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October 24, 2014

Shinseki Faces Barrage at Veterans Affairs Committee, Won’t Resign (Video)

VA Budget 02 042313 445x279 Shinseki Faces Barrage at Veterans Affairs Committee, Wont Resign (Video)

Shinseki testified before the Veterans’ Affairs Committee Thursday.  (Chris Maddaloni/CQ Roll Call File Photo)

Veterans Affairs Secretary Eric Shinseki faced a barrage of bipartisan outrage Thursday morning, with senators from both parties pointing to systemic problems at the department he manages.

Sen. Patty Murray was among those who said the VA cannot wait for completion of the inspector general’s inquiry into allegations of secret lists and deaths at a VA facility in Phoenix.

“This needs to be the wake-up call for the department. The lack of transparency and the lack of accountability is inexcusable and cannot be allowed to continue. The practices of intimidation and of cover-ups must change — starting today,” the Washington Democrat said in her opening statement.

Murray is intimately familiar with the VA, having served as chairwoman of the Veterans’ Affairs Committee in the previous Congress.

“Giving bonuses to hospital directors for running a system that places priority on gaming the system and keeping their numbers down, rather than provide care to veterans, must come to an end. But, Mr. Secretary it can’t end with just dealing with a few bad actors or putting a handful of your employees on leave. It has to go much further and lead to system-wide change,” Murray said. “You must lead the department to a place where we prioritize the care of our veterans above everything else.”

Shinseki continued to urge patience in his prepared statement, saying that the Office of Inspector General needs to be allowed to complete its work to investigate the myriad allegations surrounding the VA.

“I invited an independent investigation by the [OIG] to conduct a comprehensive, thorough and timely review. If these allegations are true, they are completely unacceptable — to veterans, to me, and to our dedicated VHA employees. If they are substantiated by OIG, responsible and timely action will be taken,” Shinseki said. “It is important to allow OIG’s independent and objective review to proceed until completion, and OIG has advised VA against providing information that could potentially compromise their ongoing review.”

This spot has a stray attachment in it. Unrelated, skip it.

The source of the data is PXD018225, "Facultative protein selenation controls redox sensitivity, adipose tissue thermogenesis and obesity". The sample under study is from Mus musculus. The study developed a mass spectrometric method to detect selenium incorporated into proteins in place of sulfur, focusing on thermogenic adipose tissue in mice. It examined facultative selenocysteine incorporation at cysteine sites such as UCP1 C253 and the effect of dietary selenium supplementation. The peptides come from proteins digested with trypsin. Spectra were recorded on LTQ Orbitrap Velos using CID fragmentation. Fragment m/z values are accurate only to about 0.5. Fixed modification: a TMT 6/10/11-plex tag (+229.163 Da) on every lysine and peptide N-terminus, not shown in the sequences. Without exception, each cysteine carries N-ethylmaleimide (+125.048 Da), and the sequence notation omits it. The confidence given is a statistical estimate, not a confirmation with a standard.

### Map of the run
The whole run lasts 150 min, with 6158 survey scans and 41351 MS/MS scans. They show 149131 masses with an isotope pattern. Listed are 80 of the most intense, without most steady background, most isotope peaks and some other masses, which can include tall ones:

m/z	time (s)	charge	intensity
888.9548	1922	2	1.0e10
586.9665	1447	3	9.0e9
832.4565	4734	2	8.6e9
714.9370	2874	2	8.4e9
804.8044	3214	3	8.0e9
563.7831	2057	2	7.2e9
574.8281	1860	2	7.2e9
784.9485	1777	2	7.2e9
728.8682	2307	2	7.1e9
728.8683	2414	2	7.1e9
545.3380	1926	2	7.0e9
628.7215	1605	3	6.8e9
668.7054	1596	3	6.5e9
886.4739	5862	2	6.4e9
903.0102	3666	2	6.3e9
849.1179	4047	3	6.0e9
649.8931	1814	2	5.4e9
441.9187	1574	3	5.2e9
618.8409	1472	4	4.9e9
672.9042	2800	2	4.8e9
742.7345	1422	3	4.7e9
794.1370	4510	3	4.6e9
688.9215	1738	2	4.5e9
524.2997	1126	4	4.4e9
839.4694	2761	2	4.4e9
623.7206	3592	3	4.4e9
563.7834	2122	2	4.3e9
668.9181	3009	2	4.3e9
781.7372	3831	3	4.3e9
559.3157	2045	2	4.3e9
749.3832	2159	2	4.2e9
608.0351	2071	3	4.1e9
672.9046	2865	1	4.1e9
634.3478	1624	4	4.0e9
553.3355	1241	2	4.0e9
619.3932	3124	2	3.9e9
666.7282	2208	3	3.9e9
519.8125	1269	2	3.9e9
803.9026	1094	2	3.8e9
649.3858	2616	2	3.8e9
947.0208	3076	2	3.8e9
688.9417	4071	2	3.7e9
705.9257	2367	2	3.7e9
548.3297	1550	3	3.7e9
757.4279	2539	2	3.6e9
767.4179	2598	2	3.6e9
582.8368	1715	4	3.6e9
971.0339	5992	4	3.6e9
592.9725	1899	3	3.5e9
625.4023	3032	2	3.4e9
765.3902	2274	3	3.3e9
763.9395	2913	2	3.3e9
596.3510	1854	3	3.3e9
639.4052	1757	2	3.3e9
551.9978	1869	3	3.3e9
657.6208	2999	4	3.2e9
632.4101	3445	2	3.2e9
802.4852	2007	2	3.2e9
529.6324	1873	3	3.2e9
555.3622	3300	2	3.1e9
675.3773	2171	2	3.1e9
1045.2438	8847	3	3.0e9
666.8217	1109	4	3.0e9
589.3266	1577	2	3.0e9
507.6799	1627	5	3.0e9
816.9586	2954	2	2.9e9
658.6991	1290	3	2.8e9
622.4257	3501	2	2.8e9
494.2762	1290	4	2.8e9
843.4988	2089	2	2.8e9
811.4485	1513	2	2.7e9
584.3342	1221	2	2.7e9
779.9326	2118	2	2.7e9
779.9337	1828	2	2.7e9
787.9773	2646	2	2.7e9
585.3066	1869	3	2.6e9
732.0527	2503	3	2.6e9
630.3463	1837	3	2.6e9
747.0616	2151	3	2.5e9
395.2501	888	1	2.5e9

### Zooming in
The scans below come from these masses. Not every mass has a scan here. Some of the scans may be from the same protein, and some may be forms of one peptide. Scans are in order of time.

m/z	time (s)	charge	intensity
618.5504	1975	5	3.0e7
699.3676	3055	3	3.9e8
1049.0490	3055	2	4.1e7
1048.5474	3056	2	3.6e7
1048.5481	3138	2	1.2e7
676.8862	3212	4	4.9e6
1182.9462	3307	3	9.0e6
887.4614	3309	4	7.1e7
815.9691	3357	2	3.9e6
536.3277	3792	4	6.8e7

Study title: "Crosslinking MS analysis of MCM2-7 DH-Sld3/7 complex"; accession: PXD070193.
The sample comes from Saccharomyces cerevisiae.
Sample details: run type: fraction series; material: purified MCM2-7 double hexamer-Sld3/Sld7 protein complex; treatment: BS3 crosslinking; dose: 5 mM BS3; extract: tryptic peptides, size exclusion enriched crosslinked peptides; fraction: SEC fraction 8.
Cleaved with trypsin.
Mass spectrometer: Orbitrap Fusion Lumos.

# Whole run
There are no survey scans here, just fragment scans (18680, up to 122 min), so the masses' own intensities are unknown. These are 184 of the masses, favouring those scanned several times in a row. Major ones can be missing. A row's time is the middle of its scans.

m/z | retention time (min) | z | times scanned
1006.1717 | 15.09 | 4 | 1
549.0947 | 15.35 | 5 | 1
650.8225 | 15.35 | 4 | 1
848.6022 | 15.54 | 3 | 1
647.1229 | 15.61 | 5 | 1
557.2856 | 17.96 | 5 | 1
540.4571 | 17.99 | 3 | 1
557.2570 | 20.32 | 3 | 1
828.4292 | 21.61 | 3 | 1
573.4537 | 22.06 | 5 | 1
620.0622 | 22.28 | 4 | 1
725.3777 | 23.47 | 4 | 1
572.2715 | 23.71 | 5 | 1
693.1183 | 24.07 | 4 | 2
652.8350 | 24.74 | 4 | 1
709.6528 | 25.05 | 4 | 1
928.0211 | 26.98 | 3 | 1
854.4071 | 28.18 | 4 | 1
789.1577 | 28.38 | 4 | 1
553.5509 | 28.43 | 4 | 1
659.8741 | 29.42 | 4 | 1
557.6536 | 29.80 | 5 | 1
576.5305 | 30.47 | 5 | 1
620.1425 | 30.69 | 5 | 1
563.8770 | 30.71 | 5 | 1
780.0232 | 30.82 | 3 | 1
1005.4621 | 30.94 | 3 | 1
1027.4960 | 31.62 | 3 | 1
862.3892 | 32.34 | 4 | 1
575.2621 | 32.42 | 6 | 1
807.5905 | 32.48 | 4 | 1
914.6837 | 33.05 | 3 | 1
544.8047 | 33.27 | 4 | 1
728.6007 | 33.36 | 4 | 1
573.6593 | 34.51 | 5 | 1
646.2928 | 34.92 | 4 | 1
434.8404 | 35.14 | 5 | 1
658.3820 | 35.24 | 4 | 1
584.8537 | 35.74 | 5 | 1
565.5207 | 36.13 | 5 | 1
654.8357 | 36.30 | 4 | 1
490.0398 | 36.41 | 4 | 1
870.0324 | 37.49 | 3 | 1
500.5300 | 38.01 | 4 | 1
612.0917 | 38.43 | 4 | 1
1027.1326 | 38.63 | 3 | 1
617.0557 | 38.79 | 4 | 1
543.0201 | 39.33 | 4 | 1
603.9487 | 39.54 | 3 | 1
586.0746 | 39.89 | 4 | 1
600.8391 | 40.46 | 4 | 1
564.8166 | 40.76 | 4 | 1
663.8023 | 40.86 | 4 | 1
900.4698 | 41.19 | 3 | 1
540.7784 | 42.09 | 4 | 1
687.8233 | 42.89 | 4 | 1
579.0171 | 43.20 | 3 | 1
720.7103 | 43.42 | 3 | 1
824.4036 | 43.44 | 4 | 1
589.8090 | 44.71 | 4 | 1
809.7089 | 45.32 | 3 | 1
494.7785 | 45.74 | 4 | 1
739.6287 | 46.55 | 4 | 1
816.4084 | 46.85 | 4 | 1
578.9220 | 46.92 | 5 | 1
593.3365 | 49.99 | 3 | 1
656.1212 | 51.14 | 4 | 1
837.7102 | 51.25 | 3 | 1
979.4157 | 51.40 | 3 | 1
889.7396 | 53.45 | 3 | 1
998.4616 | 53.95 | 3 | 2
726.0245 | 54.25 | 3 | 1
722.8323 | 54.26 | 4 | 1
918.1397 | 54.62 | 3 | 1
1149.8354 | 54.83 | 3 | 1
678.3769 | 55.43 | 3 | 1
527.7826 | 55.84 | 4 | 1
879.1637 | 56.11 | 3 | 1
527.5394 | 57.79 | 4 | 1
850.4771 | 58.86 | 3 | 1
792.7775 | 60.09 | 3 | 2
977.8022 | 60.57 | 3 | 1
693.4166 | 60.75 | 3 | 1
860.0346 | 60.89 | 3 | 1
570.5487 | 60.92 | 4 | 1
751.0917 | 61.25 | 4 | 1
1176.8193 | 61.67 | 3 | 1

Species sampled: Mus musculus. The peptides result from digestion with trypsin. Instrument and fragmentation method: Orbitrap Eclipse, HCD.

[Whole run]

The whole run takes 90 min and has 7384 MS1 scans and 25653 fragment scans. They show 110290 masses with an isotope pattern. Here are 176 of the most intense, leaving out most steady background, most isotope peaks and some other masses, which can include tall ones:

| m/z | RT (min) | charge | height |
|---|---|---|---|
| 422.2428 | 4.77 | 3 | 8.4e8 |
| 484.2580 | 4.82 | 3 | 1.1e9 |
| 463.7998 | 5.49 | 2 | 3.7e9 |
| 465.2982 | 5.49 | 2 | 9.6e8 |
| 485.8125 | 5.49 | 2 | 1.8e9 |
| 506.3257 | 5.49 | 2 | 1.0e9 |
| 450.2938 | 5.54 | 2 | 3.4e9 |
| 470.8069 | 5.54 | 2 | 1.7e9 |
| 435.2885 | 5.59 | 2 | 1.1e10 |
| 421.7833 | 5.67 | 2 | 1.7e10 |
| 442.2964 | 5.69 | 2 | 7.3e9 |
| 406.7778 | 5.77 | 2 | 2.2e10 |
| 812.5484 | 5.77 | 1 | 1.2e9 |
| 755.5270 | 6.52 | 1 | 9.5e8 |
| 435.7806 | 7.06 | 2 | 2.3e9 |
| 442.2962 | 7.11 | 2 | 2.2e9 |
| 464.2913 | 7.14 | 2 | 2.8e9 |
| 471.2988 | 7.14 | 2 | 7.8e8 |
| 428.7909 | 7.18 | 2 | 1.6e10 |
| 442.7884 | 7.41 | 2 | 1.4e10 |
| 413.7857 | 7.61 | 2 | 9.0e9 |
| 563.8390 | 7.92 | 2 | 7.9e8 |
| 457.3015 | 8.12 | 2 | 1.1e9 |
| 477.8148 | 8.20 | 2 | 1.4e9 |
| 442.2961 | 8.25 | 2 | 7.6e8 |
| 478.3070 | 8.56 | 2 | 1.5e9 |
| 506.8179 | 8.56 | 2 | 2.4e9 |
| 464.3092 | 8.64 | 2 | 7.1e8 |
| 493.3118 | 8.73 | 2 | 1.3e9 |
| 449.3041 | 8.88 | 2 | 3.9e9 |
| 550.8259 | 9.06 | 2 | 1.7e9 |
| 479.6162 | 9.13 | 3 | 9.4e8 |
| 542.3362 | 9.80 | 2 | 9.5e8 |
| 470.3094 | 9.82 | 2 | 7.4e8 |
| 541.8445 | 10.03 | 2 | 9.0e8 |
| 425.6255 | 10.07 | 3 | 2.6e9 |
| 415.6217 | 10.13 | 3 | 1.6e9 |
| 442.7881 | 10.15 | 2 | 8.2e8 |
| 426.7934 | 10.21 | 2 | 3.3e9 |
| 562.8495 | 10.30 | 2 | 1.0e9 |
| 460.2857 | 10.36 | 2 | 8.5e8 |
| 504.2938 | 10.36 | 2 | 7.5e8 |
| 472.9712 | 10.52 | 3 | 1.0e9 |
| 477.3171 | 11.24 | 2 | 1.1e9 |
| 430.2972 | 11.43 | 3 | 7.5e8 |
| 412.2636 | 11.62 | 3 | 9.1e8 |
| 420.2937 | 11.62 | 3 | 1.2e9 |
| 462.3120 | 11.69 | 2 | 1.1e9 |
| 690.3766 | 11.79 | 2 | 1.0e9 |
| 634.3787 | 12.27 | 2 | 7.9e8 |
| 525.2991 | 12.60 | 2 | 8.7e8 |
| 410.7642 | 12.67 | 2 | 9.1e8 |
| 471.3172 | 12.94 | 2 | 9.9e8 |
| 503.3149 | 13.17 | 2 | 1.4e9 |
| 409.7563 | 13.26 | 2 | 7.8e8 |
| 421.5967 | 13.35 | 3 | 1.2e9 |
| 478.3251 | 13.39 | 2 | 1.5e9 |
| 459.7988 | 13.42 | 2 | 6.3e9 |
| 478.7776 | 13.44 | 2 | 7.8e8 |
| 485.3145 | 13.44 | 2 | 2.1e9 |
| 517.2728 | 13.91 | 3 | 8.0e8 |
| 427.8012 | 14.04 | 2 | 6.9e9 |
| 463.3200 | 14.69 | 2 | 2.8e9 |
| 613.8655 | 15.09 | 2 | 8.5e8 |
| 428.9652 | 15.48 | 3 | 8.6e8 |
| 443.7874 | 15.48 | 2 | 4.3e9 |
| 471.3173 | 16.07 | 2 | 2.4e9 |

Shinseki was asked by Sen. Dean Heller, R-Nev., why he shouldn’t resign; the secretary said his post was not a job, but a mission.

“I intend to continue this mission” until it is finished or President Barack Obama tells him it’s time to go, Shinseki said.

The hearing kicked off shortly after a biting speech by Minority Leader Mitch McConnell, R-Ky., in which he said he hoped Shinseki would recognize a “systemic crisis” at the VA.

While McConnell, Murray and others praised the decision by the White House to dispatch deputy chief of staff Rob Nabors to the VA to oversee the review.

“We know he appointed a member of his staff yesterday to look into it. That’s a start,” McConnell said. “But if the president is truly serious, he needs to treat these stories at least as seriously as he did the Obamacare website fiasco, when he pledged his complete attention and the full force of his administration to do whatever needed to be done.

“The initial reports of the shocking situation in Phoenix indicate that things have only gotten worse. With similar stories now filtering in from other parts of the country, it’s getting harder to believe this isn’t more of a systemic, administration-wide crisis,” McConnell said. “The Veterans Administration needs to get to the bottom of how widespread the problem has become.”

Steven T. Dennis contributed to this report.

 

Related:

White House Deploys Rob Nabors to Help Shinseki Fix VA

White House, Boehner Rebuff Calls for Shinseki to Resign

Top GOP Senators Call for Shinseki’s Ouster

  • BMarie

    Instead of just looking at the problems at our VA hospitals, perhaps we should be asking ourselves as a nation what our priorities are. Is it to care for our physically and mentally wounded veterans, who are the reasons we have the freedoms we do in this country, or is it to show extreme so-called compassion to convicted criminals? I just recently heard that we are now going to provide psychiatric counseling to Bradley Manning, who now calls himself Chelsea Manning, for gender identity disorder. At one point we were seriously considering a sex-change operation (at taxpayer expense) for this convicted traitor, who as far as I am concerned should just have been shot but instead is costing taxpayers millions. It would be interesting to have a review of our prison medical care system and see how many criminals have died or have waited up to a year for essential medical care, like we have done to our vets. And why would any Vet have to wait even a day for counseling for PTSD when we are providing it to criminals?

  • prosecutor1

    By the way, next time you hear someone wishing for a Federal single payer system, realize it would probably look a lot like this: delays or rationing, with the emphasis on bureaucratic benchmarks rather than patient care.

  • Dan Hossley

    “won’t resign”? How about fired.

    • strongmind

      who has responsibility for firing him? Obama? No can do. Obama believes that gov’ment people are above the law.

  • Common_Sense_Post

    What difference, at this point, does it make? The political class is never held accountable. I mean if Holder is still there and Sebelius was allowed to resign in thankful recognition of her service, nothing really matters except who your friends are.

    It is shameful!

  • Plutark Heavensbee

    Without centralized coercive power, it is impossible to force people to chase illusions such as “fair” income distribution, “man-made climate change”, and “social justice”.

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